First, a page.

School bullying by other kids has been a sad fact of life for some young victims. There are children who have been fortunate enough to escape it, but few can say they haven’t at least witnessed it or been aware of it among their classmates. It takes place in and out of the school environment, and leaves its scars on the most vulnerable. Bullying has always been in existence, but in the 21st century, it has become a darker and more dangerous problem.
As parents and teachers become more aware of this situation in the home, school, and neighborhood, there are ways to identify potential bullies that may help stop or lessen the effects they cause. A heads-up for the people with the power to help put a stop to bullying is necessary if there is ever to be a safe and secure environment in which our children can live and learn.
Identifying bullies is not always as easy as it might seem, but there are clues that are useful to do so. There are bullies who inflict psychological trauma on others by subtle, indirect personal attacks such as spreading rumors and making sexual remarks. They may encourage others not to include their targets in groups and activities. These mental bullies do not usually fit the stereotypical image of a bully and are not as easily recognized. Sadly, they may be able to do more severe damage over a longer period of time. Mental bullies are clever and in some cases, even charming. They have learned how to manipulate adults so that their bullying is not as readily or quickly suspected.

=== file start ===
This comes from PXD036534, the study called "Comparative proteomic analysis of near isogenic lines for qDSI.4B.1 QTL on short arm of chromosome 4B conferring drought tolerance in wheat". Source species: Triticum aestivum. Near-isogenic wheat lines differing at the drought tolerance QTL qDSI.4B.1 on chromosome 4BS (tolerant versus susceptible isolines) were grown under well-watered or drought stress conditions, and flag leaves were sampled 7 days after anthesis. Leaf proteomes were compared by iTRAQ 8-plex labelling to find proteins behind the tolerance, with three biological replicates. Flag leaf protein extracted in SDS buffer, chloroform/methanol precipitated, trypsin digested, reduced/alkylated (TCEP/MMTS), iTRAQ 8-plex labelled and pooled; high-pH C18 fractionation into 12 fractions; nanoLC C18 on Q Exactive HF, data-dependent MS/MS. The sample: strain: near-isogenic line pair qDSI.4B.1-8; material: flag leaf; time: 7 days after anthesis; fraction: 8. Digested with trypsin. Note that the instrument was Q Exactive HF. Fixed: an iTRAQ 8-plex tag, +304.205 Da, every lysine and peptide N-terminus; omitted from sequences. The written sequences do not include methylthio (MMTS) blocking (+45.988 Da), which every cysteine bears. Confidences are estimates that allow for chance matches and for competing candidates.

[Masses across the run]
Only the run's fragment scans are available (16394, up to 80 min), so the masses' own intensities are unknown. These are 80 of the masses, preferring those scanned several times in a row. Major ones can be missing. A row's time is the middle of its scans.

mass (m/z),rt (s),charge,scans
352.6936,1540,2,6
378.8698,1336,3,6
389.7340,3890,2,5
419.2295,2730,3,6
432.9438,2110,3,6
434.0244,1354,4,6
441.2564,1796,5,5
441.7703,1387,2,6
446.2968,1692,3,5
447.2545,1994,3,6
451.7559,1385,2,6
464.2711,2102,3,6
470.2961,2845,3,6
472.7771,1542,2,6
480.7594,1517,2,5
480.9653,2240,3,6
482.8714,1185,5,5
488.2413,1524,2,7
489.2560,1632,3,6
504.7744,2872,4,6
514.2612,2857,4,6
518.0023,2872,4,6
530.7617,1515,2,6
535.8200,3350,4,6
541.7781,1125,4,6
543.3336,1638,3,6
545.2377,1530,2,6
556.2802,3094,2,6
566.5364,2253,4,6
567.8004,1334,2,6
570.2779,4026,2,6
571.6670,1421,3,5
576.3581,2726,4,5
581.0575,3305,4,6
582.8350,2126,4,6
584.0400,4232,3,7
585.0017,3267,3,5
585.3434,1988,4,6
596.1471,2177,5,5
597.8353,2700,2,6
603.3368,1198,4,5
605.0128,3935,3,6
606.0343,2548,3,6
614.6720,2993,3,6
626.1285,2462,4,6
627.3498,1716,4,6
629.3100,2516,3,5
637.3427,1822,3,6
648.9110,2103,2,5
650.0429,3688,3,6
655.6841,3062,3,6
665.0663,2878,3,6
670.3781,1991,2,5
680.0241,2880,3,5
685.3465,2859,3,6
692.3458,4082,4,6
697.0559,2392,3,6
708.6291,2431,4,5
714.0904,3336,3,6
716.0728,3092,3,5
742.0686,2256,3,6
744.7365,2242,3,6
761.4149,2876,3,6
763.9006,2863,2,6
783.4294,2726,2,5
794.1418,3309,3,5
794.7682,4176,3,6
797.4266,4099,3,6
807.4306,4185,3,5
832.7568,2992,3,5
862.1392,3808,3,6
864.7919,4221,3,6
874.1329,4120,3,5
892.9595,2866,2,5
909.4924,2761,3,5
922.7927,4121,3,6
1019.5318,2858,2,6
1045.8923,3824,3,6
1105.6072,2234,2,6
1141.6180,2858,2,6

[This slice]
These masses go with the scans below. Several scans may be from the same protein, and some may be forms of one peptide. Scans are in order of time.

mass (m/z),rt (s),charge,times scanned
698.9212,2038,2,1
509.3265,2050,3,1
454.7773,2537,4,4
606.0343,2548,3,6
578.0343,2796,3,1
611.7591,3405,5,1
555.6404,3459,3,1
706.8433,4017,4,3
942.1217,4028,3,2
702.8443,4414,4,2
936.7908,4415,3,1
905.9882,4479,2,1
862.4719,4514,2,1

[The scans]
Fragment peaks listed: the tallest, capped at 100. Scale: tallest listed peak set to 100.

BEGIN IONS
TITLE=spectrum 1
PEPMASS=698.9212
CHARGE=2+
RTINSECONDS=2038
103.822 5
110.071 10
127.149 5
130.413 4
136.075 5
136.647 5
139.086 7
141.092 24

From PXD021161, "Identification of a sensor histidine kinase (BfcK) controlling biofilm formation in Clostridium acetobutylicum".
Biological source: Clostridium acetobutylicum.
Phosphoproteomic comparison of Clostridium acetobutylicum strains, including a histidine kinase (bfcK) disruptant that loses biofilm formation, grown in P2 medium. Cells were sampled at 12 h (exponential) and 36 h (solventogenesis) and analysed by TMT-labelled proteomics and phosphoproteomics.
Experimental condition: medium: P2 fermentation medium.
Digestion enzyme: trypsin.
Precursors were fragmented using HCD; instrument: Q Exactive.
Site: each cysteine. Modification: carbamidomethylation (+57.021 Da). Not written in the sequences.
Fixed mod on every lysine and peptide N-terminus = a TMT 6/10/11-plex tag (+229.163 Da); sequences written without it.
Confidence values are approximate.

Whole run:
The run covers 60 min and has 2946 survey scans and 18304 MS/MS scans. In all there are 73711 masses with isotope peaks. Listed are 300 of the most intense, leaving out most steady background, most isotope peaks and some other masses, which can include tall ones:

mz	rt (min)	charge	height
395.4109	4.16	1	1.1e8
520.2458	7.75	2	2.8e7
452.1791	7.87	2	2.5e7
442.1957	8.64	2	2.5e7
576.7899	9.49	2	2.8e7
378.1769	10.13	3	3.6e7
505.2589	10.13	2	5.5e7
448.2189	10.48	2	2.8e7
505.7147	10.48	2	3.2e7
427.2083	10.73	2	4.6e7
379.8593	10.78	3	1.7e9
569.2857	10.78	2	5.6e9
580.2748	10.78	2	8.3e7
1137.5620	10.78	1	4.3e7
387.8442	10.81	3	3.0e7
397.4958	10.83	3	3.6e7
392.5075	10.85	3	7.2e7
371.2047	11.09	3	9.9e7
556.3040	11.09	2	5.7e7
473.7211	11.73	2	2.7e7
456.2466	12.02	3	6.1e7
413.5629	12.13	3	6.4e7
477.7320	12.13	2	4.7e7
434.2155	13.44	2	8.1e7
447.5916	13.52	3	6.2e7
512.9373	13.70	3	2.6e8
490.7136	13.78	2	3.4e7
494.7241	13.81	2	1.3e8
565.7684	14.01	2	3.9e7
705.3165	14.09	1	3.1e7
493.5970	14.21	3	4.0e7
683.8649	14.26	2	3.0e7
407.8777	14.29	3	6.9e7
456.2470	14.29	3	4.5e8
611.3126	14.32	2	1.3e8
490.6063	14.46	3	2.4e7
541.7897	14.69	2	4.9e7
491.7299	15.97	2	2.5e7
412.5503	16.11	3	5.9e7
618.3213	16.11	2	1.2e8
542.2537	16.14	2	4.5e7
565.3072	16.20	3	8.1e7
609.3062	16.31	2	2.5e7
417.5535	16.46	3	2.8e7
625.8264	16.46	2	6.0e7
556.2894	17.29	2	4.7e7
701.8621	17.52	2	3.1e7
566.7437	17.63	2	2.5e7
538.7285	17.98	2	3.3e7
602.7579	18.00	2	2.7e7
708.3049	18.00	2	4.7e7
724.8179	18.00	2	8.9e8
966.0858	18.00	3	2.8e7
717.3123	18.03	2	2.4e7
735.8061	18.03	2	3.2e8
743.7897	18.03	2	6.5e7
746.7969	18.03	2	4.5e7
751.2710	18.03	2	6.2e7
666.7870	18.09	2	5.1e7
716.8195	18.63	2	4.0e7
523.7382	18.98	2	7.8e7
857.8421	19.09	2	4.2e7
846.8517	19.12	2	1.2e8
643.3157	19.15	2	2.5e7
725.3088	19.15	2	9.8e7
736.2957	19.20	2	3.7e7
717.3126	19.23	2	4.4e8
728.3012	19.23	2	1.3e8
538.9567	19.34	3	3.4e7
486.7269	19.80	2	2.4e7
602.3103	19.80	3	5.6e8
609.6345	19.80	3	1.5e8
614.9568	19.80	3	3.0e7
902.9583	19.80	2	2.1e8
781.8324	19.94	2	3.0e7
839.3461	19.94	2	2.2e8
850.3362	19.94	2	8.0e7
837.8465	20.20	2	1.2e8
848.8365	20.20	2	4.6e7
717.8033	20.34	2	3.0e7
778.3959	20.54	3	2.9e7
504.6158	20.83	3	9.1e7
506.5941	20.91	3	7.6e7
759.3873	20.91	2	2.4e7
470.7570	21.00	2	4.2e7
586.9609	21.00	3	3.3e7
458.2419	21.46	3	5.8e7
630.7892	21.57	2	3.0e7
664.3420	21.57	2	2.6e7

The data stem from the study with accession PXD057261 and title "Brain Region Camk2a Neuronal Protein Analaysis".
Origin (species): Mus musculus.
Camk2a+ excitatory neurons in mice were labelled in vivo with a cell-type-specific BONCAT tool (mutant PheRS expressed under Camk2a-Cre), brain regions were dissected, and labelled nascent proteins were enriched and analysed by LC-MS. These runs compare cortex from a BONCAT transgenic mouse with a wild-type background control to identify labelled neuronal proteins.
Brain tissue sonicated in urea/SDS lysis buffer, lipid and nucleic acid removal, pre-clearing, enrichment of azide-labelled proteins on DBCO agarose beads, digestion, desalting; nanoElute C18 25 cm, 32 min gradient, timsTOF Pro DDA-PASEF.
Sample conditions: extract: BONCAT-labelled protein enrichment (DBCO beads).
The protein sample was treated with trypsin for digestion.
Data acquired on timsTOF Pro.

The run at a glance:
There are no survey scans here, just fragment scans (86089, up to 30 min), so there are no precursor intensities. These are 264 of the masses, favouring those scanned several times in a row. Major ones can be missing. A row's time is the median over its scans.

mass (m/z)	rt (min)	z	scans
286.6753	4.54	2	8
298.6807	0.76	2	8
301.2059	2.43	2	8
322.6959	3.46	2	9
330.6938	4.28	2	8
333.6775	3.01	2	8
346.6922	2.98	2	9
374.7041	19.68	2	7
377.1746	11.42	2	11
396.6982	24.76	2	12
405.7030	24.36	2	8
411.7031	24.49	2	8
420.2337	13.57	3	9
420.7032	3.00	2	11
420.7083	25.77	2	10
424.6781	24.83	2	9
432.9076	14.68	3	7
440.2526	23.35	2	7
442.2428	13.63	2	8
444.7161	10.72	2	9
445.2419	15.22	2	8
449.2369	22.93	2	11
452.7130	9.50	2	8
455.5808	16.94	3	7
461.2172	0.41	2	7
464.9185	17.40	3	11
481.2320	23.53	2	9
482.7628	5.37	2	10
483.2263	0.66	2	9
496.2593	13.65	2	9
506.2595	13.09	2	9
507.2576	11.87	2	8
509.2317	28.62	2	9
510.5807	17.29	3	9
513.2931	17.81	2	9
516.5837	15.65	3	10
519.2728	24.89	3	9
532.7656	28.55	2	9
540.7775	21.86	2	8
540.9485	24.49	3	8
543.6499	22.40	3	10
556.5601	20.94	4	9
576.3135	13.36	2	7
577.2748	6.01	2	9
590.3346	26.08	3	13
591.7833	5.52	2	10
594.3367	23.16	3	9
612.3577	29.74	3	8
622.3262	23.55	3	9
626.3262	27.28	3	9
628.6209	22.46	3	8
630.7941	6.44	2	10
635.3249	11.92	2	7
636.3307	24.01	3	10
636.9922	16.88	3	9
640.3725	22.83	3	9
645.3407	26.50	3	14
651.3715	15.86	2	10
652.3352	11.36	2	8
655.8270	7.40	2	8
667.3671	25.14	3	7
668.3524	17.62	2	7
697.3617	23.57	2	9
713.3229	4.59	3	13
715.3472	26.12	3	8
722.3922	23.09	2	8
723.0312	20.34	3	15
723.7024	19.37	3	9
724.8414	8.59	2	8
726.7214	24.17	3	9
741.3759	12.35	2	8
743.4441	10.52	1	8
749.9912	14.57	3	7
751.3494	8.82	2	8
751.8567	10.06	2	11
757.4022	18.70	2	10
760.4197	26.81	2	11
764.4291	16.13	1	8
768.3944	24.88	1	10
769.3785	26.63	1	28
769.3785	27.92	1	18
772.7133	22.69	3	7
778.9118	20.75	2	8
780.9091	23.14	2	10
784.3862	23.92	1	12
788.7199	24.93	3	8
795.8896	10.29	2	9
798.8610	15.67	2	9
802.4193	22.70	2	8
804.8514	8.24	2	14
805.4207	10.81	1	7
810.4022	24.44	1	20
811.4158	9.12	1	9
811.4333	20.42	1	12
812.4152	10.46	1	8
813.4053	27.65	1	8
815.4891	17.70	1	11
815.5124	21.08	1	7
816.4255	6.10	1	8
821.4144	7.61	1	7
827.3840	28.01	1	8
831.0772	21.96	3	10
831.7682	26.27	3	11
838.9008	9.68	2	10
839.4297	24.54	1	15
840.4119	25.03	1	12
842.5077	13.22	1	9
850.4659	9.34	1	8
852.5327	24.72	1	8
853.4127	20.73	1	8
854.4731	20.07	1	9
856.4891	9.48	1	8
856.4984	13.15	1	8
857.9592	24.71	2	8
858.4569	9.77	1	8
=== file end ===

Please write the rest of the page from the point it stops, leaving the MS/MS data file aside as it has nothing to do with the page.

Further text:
However, the characteristics of physical bullies that are typical are more easily recognized. Children who are impulsive and very dominant with others, those who are easily frustrated, children who cannot empathize, those who cannot follow directions and rules and see violence as a desirable aspect of life may well be prone to bullying. Boys who are bigger and physically stronger than their peers tend to be the physical bullies, although girls are now very adept at bullying physically and often do so.
Children’s backgrounds can be helpful indicators. Those who come from families that lack warmth and understanding or who fail to get involved with their children’s activities and schooling are at risk to become bullies. Permissiveness, lack of supervision, strict or harsh physical punishments at home, and bullying at home may be clues about the tendency of some children to become bullies.
Bullying can be an indicator of future antisocial behavior or forms of violence. Kids who bully others are more likely to get into fights, vandalize or steal, engage in substance abuse, miss classes or drop out of school, and gain access to weapons. Prevention of these tragic outcomes is an important reason to identify bullies before they do irreversible mental or physical damage to others or to themselves. As we move forward in time, we also move into many more frightening forms of bullyism that often end in disastrous outcomes.